A town covered one corner of the island: modern-looking buildings clustered near the coast.  The rest of the island was covered with farmland.  Their craft had landed in one such area.

“How do we get rid of the ship?” asked Percival.

“I suggest we stand clear,” said Quirk.

“How will that help?”

“Actually, I suggest we run.  Scream if you like.”  Quirk ran and screamed.

“Wait, Quirk!” shouted Percival, running after him.  The rest of the Phils figured they should do the same.  Phoenix and Steve cooperated; she ran and he screamed.

Quirk had just stopped to catch his breath when the aircraft exploded.

“Did you know it was going to do that?” gasped Percival.

“Of course,” said Quirk.  “I told it to self-destruct precisely ten minutes ago.”

As they caught their breath, Percival examined the town beyond the burning wreckage.  “Do you think the Castle’s brother lives in the town?”

“Nope, too crowded.”

“The farmland?”

“Nothing to inhabit.”

“The beach?”

“Of course not.”

“Then where?”

“Lindisfarne Castle, perhaps,” said Quirk.

Percival turned around.  A large pale castle rose out of a hump in the land.  The castle looked uninhabited.  “That would work,” he decided.

“We could always ask someone,” said Phume.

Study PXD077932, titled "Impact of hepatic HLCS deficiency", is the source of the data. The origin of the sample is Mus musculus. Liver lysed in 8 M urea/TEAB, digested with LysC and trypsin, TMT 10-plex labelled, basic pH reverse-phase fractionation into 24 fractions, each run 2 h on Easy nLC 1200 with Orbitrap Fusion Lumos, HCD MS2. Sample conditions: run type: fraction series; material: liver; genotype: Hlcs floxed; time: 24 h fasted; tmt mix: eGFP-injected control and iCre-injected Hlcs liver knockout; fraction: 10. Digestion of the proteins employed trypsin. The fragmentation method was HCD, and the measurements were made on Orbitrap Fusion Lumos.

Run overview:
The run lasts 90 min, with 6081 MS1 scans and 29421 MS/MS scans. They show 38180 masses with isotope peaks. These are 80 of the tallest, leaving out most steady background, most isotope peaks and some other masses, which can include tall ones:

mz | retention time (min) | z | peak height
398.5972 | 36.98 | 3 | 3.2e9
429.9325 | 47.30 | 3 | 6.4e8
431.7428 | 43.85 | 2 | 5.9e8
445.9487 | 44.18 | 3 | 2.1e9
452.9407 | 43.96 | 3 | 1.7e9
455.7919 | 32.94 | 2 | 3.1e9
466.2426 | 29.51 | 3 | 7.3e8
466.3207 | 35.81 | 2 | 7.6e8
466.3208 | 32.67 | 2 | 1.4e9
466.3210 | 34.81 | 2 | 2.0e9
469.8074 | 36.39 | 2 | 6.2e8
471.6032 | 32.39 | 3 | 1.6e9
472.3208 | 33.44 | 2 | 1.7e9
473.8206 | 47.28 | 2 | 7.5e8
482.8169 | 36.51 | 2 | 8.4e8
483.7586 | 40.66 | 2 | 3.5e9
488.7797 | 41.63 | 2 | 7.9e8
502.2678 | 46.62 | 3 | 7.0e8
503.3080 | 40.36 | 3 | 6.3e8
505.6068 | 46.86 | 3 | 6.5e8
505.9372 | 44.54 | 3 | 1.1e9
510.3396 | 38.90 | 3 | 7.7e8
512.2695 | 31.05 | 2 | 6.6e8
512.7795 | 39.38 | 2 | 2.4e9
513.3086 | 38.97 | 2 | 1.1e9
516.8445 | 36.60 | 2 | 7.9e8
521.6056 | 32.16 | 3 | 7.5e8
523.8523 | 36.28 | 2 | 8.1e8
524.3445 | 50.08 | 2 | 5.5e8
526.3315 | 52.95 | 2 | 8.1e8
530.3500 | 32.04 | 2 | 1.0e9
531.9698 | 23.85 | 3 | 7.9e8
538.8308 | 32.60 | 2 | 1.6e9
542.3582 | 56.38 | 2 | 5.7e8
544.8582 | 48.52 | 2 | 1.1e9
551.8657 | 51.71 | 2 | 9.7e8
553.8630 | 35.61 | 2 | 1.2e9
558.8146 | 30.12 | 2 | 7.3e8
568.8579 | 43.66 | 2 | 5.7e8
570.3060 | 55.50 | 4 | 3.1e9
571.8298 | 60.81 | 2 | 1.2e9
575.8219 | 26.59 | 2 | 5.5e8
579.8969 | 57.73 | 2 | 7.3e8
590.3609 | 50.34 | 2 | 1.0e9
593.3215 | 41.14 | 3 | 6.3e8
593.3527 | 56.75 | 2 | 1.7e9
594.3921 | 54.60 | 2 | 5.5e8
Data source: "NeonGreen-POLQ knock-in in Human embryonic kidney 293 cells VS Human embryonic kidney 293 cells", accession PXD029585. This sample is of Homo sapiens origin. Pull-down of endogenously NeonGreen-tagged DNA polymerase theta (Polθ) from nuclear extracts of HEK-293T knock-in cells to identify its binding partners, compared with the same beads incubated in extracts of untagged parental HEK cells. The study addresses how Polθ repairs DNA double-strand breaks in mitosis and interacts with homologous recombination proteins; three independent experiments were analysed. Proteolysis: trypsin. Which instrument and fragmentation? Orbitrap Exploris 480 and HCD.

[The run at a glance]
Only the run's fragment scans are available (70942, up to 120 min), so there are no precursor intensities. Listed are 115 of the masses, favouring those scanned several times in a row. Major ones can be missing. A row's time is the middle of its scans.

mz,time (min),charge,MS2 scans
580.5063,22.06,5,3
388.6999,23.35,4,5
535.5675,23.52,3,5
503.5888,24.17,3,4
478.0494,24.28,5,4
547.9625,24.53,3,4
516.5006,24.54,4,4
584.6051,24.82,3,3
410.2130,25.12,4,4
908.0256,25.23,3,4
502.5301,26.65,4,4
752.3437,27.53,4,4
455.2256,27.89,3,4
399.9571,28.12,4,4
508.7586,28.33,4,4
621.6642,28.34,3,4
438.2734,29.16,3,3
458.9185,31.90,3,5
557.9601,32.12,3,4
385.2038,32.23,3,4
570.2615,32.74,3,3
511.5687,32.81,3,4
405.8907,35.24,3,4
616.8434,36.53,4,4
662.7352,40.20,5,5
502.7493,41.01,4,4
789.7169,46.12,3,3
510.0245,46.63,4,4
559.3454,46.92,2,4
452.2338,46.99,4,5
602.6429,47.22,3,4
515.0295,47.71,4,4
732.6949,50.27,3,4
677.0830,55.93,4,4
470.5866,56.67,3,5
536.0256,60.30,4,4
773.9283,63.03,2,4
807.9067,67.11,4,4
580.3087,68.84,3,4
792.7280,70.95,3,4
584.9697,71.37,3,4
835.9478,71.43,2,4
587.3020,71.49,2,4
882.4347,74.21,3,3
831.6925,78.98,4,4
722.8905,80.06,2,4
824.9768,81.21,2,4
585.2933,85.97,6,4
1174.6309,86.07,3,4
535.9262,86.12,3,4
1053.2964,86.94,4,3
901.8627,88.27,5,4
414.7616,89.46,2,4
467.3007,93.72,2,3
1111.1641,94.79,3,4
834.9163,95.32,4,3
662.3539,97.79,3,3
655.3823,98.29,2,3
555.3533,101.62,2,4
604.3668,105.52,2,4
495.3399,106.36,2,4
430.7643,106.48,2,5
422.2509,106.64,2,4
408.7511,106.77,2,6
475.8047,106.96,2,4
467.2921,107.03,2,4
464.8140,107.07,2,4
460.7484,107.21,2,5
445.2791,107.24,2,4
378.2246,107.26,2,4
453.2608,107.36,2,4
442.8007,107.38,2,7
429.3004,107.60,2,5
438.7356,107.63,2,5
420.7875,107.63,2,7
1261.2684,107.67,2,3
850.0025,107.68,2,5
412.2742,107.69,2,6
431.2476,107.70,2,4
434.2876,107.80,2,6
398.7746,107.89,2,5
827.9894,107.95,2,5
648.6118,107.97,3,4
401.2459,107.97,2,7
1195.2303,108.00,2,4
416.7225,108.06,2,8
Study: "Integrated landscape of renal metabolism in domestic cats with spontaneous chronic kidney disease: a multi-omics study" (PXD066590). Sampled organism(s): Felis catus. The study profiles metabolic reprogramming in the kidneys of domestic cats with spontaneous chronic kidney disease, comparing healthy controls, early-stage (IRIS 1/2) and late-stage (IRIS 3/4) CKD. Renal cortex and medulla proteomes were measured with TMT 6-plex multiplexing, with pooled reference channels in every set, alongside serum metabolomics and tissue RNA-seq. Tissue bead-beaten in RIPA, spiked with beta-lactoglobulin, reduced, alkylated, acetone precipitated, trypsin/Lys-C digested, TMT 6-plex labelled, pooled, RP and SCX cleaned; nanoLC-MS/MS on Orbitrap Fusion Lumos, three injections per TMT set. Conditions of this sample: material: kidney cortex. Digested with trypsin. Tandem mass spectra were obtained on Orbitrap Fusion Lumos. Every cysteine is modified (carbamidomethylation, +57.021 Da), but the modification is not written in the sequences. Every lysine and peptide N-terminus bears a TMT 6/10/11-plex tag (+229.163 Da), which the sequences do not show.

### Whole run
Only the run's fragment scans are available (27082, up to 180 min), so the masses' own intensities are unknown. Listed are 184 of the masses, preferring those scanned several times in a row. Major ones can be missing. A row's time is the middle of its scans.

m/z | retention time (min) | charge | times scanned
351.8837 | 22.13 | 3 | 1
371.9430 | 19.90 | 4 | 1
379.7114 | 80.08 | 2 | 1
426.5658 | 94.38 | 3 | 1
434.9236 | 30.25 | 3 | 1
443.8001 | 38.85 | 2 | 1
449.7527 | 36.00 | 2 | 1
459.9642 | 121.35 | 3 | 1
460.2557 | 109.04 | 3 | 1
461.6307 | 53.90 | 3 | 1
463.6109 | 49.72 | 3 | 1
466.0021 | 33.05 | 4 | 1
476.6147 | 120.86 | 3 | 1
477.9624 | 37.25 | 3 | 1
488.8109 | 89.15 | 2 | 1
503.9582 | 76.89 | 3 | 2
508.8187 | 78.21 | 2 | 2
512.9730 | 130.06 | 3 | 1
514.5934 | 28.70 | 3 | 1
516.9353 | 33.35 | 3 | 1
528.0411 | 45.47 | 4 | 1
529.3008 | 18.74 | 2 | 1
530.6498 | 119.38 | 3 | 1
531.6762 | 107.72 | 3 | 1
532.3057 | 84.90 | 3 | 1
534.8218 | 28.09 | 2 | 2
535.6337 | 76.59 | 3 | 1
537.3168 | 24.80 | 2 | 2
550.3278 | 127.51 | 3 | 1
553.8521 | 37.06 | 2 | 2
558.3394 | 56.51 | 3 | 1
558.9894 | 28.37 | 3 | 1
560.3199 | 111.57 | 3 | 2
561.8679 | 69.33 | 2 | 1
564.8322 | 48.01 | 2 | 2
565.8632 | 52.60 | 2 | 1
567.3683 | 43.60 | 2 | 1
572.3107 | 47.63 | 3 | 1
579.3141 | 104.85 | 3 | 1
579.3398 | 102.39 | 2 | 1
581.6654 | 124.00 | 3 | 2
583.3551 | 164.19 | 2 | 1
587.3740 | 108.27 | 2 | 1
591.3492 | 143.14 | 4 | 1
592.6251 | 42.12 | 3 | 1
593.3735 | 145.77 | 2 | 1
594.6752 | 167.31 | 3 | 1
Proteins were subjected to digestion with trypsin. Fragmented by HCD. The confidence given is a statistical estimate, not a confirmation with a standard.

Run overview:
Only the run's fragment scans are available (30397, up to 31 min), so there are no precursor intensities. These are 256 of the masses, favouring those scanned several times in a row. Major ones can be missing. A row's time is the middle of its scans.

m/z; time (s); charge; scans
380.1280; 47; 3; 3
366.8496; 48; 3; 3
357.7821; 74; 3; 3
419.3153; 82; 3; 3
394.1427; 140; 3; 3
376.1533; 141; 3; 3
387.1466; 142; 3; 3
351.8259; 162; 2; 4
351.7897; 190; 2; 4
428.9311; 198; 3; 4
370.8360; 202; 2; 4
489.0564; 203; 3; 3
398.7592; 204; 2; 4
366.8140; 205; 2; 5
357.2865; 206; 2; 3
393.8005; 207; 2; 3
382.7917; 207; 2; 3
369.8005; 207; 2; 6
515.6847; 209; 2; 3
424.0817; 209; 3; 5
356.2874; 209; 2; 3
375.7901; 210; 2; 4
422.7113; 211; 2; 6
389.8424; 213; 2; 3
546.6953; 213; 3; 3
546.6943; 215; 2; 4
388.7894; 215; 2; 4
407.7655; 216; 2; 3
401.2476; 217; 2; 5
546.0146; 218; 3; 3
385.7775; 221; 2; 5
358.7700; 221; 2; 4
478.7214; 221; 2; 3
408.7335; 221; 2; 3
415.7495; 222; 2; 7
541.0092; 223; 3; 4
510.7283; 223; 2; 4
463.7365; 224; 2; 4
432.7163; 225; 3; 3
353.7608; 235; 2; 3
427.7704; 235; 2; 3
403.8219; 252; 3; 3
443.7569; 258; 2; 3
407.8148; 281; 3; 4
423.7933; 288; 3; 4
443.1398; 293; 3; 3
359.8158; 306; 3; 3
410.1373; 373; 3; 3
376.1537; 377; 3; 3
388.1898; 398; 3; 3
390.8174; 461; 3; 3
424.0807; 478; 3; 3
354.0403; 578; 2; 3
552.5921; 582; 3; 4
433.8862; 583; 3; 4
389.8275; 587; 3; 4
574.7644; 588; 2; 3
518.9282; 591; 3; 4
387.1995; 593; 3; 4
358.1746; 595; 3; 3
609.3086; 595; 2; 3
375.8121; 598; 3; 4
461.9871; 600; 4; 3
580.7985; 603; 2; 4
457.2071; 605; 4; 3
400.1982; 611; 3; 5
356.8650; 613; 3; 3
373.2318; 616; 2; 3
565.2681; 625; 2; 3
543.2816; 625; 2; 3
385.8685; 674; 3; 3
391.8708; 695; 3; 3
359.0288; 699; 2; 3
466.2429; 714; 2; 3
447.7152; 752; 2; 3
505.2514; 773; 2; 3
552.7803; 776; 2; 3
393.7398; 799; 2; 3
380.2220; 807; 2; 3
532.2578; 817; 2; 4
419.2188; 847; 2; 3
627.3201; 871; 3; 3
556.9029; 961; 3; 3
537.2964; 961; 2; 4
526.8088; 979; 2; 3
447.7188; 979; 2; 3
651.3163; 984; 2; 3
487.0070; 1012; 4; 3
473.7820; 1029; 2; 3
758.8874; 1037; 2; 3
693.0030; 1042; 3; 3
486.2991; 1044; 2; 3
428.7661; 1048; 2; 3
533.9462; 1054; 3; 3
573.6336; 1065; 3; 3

“They might try to kill us first,” said Steve.

“Well, what do you think we should do?” accused Phume.

“We should kill them first and ask later.”

“I don’t think they’ll kill us,” said Quirk.  “This guy looks friendly.”

A largely unformed yellow statue approached wearing nothing but a very large grin.

“That guy doesn’t,” said the old lady, pointing to a farmer running toward them as he waved angrily at the smoking ship.

“Hello, Phils!  I’ve been waiting for you,” said the statue.

“Then you’re the Castle’s brother?” asked Percival.

“Please, call me Erik.  But before we fully introduce ourselves, this good man doesn’t look friendly.”

“What do you suggest?” asked Percival.

“I suggest we run.  Scream if you like.”

They ran up the cobblestone path toward the castle, screaming.


“To answer your question, yes, I am Mafunzalo’s brother.”  Erik grinned at Percival and Quirk, scratching his nose.  His grin never seemed to die.

“Mafunzalo?” asked Percival.  They sat facing each other on the outer wall of the castle.  Percival liked watching the ocean.

“The Castle’s real name,” whispered Quirk.  “He tried to hide it from me, but…”  Quirk shrugged.

Erik smiled wilder.  “We’re brothers.”

“So you’ve said,” said Quirk.  “But you can’t be brothers in the human sense.”

“No, no,” laughed Erik.  “We’re just so alike we call ourselves brothers.  We’ve worked together for thousands of years, until this millennium.”